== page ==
Negative stereotypes of the homeless have always been a huge obstacle as we make and serve coffee. But we did not give up because we had a clear, worthy, and attainable goal in mind. We believed in each other and focused on taking one step at a time.

Street Company started selling coffee at that local farmers market in January 2019. Then we began serving coffee at government and community events. We became a certified social enterprise with the County of Los Angeles. In August 2020, Street Company was selected as the 2020 California Nonprofit of the Year. And we are moving into a new 3000 sq. ft. facility that the city of Lancaster provided to us in May. We will start wholesale coffee bean production and sales in July. Now we have hired five homeless people as full-time and part-time employees. We expect to bring more people aboard in 2022 as our sales increase.

We fully recognized our disadvantages going into this bold venture. We knew about the risks that we could face as we carry out our plans and chase after our vision for a better future. But the new world we were determined to create was enticing. We imagine a community where many jobs are reserved for homeless people. We dreamed of becoming an employer who understands homeless people and what they have to go through each and every day. We wanted to create a healthy working environment where homeless people come together, get connected, heal, and thrive.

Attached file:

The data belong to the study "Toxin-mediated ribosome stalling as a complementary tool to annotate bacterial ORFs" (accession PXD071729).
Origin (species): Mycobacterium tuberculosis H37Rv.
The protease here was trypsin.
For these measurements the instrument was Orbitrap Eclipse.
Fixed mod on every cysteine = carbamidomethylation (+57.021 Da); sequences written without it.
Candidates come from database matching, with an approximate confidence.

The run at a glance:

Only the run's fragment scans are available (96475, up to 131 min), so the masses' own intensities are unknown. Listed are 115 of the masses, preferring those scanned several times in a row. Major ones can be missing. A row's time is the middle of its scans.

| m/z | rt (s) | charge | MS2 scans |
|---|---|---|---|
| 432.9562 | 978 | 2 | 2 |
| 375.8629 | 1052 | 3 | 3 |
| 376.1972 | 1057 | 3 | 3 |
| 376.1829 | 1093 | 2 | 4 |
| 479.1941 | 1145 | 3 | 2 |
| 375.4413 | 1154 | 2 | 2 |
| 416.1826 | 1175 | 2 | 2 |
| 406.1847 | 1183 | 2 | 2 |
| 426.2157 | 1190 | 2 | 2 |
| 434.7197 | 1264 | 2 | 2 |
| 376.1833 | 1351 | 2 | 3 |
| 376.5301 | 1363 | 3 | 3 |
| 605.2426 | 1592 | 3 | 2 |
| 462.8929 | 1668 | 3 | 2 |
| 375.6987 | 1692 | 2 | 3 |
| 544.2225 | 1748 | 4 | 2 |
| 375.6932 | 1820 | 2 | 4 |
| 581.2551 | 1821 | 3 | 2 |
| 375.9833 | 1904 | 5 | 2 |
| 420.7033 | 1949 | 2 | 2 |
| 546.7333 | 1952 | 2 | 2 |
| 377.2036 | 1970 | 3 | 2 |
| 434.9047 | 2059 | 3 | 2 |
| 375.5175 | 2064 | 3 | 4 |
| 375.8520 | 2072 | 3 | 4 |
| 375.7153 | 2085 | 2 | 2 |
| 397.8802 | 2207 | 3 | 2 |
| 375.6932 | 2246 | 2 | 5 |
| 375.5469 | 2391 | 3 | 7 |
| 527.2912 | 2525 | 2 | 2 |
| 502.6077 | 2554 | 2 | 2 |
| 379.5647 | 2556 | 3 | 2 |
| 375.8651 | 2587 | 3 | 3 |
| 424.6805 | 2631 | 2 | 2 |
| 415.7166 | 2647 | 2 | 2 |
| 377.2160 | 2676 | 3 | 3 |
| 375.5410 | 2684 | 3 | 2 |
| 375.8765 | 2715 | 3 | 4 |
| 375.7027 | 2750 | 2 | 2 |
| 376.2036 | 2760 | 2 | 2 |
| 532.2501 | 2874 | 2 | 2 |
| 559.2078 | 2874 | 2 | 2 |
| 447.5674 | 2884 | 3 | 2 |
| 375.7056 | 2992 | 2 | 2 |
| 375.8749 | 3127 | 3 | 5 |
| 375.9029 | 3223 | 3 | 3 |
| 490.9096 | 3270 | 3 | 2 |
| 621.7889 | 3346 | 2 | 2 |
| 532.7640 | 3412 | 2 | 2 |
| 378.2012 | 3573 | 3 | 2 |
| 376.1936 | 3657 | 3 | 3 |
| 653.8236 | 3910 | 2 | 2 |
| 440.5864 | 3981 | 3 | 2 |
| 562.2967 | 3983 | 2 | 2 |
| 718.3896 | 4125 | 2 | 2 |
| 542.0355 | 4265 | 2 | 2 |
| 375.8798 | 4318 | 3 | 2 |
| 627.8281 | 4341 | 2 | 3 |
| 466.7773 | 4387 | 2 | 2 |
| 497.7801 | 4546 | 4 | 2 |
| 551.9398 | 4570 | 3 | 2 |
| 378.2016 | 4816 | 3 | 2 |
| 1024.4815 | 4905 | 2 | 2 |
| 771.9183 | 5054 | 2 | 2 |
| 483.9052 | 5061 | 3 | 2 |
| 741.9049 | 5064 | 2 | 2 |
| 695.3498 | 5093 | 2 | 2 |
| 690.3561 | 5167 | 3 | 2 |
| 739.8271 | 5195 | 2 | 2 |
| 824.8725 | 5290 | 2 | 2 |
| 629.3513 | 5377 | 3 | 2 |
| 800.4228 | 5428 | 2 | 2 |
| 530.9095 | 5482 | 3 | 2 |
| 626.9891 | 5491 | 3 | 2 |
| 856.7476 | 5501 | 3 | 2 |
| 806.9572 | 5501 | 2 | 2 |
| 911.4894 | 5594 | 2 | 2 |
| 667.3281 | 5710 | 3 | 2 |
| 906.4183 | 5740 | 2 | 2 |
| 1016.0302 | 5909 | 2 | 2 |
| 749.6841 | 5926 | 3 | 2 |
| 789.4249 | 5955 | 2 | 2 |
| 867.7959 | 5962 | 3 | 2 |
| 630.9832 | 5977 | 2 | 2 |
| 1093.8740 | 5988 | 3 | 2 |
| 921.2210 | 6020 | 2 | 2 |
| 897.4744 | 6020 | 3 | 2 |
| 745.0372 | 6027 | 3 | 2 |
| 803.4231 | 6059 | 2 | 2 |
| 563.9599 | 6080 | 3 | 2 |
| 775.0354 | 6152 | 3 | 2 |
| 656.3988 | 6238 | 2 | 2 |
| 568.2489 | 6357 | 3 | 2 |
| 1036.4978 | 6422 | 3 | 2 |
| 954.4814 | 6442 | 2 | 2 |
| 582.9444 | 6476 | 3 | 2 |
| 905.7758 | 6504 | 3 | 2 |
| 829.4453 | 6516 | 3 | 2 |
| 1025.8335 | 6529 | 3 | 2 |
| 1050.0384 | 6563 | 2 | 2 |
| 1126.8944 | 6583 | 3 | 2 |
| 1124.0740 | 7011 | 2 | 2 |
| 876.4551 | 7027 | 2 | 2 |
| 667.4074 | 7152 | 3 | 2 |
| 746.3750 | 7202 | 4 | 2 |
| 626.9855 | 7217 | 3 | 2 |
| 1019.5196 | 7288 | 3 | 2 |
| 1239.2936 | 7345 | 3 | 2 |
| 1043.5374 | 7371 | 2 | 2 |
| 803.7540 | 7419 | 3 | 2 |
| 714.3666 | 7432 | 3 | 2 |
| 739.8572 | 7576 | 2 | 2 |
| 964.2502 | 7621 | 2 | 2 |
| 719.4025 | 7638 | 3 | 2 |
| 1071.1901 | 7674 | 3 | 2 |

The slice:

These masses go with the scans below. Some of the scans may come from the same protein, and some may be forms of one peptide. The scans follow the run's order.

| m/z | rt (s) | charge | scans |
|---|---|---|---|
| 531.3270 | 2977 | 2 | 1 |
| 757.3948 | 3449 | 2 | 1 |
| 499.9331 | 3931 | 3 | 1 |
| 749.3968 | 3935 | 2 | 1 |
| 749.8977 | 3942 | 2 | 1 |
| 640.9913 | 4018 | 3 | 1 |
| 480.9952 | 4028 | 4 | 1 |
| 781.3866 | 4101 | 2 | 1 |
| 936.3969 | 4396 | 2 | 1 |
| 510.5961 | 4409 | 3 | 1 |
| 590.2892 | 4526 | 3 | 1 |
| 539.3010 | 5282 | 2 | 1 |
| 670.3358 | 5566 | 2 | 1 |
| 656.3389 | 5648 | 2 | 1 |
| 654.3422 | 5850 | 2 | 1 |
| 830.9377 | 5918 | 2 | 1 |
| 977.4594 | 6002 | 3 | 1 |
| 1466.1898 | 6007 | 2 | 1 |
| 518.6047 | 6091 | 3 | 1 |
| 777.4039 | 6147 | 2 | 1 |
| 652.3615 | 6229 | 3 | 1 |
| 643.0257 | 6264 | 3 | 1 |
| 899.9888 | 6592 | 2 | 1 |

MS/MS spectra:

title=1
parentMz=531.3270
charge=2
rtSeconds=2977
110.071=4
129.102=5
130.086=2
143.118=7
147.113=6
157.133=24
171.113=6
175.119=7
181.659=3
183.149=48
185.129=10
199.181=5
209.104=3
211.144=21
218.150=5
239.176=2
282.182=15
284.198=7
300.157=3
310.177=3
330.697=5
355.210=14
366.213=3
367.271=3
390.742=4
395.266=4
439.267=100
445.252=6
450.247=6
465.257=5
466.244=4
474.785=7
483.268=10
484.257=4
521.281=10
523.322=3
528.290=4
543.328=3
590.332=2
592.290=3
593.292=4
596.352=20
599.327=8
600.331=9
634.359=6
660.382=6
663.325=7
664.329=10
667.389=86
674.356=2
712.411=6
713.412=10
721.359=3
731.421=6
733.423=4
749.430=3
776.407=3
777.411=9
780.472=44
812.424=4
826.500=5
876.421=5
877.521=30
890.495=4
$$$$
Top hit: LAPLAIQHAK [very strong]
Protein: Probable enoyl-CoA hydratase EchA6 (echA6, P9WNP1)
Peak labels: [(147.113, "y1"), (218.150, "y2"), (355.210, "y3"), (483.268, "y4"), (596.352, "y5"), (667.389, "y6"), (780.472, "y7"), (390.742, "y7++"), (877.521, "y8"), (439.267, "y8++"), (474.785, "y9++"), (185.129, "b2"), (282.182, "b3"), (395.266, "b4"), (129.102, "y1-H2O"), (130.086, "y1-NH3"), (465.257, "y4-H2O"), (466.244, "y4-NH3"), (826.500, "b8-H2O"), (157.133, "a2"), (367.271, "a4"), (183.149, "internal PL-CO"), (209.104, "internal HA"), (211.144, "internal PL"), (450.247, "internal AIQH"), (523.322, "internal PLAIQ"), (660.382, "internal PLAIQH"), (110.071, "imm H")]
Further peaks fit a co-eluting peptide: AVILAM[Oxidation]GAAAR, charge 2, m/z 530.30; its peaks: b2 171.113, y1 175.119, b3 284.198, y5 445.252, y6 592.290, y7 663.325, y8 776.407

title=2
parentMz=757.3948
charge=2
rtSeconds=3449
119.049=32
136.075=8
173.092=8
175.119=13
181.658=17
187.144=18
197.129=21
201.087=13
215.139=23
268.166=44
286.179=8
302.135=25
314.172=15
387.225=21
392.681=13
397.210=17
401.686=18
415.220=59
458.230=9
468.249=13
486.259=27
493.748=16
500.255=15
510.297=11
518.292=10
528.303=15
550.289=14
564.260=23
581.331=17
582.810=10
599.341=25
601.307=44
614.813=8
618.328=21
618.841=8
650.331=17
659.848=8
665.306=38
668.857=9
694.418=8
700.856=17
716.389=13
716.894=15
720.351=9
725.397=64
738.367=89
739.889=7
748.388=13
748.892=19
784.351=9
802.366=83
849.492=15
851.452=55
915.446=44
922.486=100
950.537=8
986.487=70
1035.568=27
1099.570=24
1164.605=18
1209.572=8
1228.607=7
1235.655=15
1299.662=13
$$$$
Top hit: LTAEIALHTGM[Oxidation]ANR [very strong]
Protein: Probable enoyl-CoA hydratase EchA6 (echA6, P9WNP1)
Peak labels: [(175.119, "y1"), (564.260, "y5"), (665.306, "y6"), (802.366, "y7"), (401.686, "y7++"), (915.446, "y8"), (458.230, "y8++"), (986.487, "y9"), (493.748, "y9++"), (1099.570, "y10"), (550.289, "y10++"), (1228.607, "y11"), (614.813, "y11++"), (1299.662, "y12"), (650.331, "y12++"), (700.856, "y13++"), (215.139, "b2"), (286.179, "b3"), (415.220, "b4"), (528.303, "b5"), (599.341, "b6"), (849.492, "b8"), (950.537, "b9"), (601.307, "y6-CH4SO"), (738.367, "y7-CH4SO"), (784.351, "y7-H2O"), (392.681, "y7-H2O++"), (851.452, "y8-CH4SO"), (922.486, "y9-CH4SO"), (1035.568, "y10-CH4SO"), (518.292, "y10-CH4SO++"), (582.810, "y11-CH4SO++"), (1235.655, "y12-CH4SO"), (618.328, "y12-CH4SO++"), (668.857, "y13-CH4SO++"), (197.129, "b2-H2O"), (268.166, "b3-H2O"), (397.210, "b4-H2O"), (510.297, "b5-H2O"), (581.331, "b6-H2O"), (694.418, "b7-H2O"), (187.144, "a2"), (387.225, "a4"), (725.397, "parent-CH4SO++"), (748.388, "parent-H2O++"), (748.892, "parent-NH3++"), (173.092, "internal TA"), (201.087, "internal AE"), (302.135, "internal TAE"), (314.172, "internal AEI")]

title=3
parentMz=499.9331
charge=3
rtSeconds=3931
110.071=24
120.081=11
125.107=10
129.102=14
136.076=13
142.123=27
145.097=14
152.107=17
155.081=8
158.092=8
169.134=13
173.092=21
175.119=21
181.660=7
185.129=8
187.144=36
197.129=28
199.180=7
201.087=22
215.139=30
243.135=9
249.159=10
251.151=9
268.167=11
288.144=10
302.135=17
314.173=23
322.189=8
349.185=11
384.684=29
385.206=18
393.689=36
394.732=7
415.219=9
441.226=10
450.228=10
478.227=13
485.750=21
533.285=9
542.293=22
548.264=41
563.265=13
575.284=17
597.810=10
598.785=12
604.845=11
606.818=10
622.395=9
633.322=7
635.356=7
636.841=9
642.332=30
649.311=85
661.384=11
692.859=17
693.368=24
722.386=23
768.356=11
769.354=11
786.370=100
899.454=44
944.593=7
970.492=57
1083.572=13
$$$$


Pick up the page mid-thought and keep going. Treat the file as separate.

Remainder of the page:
Yes, there are more serious risks that we may face as we grow. But we choose to continue the journey because the world I dream about together with my friends and colleagues excites us all.

Who else deserves some credit and recognition?
Marco van den Heuvel, co-founder and vice president of Street Company. He was the first homeless person I met when I started singing my songs in Lancaster. And he has been my closest friend ever since. He and I are like brothers. He used to work as a computer programmer in the Netherlands before becoming homeless in the U.S. He is the smartest and most upbeat person I know. When I encounter a challenge and have a moment when I want to give up, he is probably the first person I talk with. He is my companion on the journey, an advisor at work, and a brother in life.

Without Marco alongside me, I could not have gotten to where I am today.

Website: www.streetcompany.org

Instagram: https://www.instagram.com/streetcompany4/

Linkedin: https://www.linkedin.com/in/yongsuk-jesse-lee-469069159/

Youtube: https://www.youtube.com/watch?v=-KtZEX82sGg&t=3s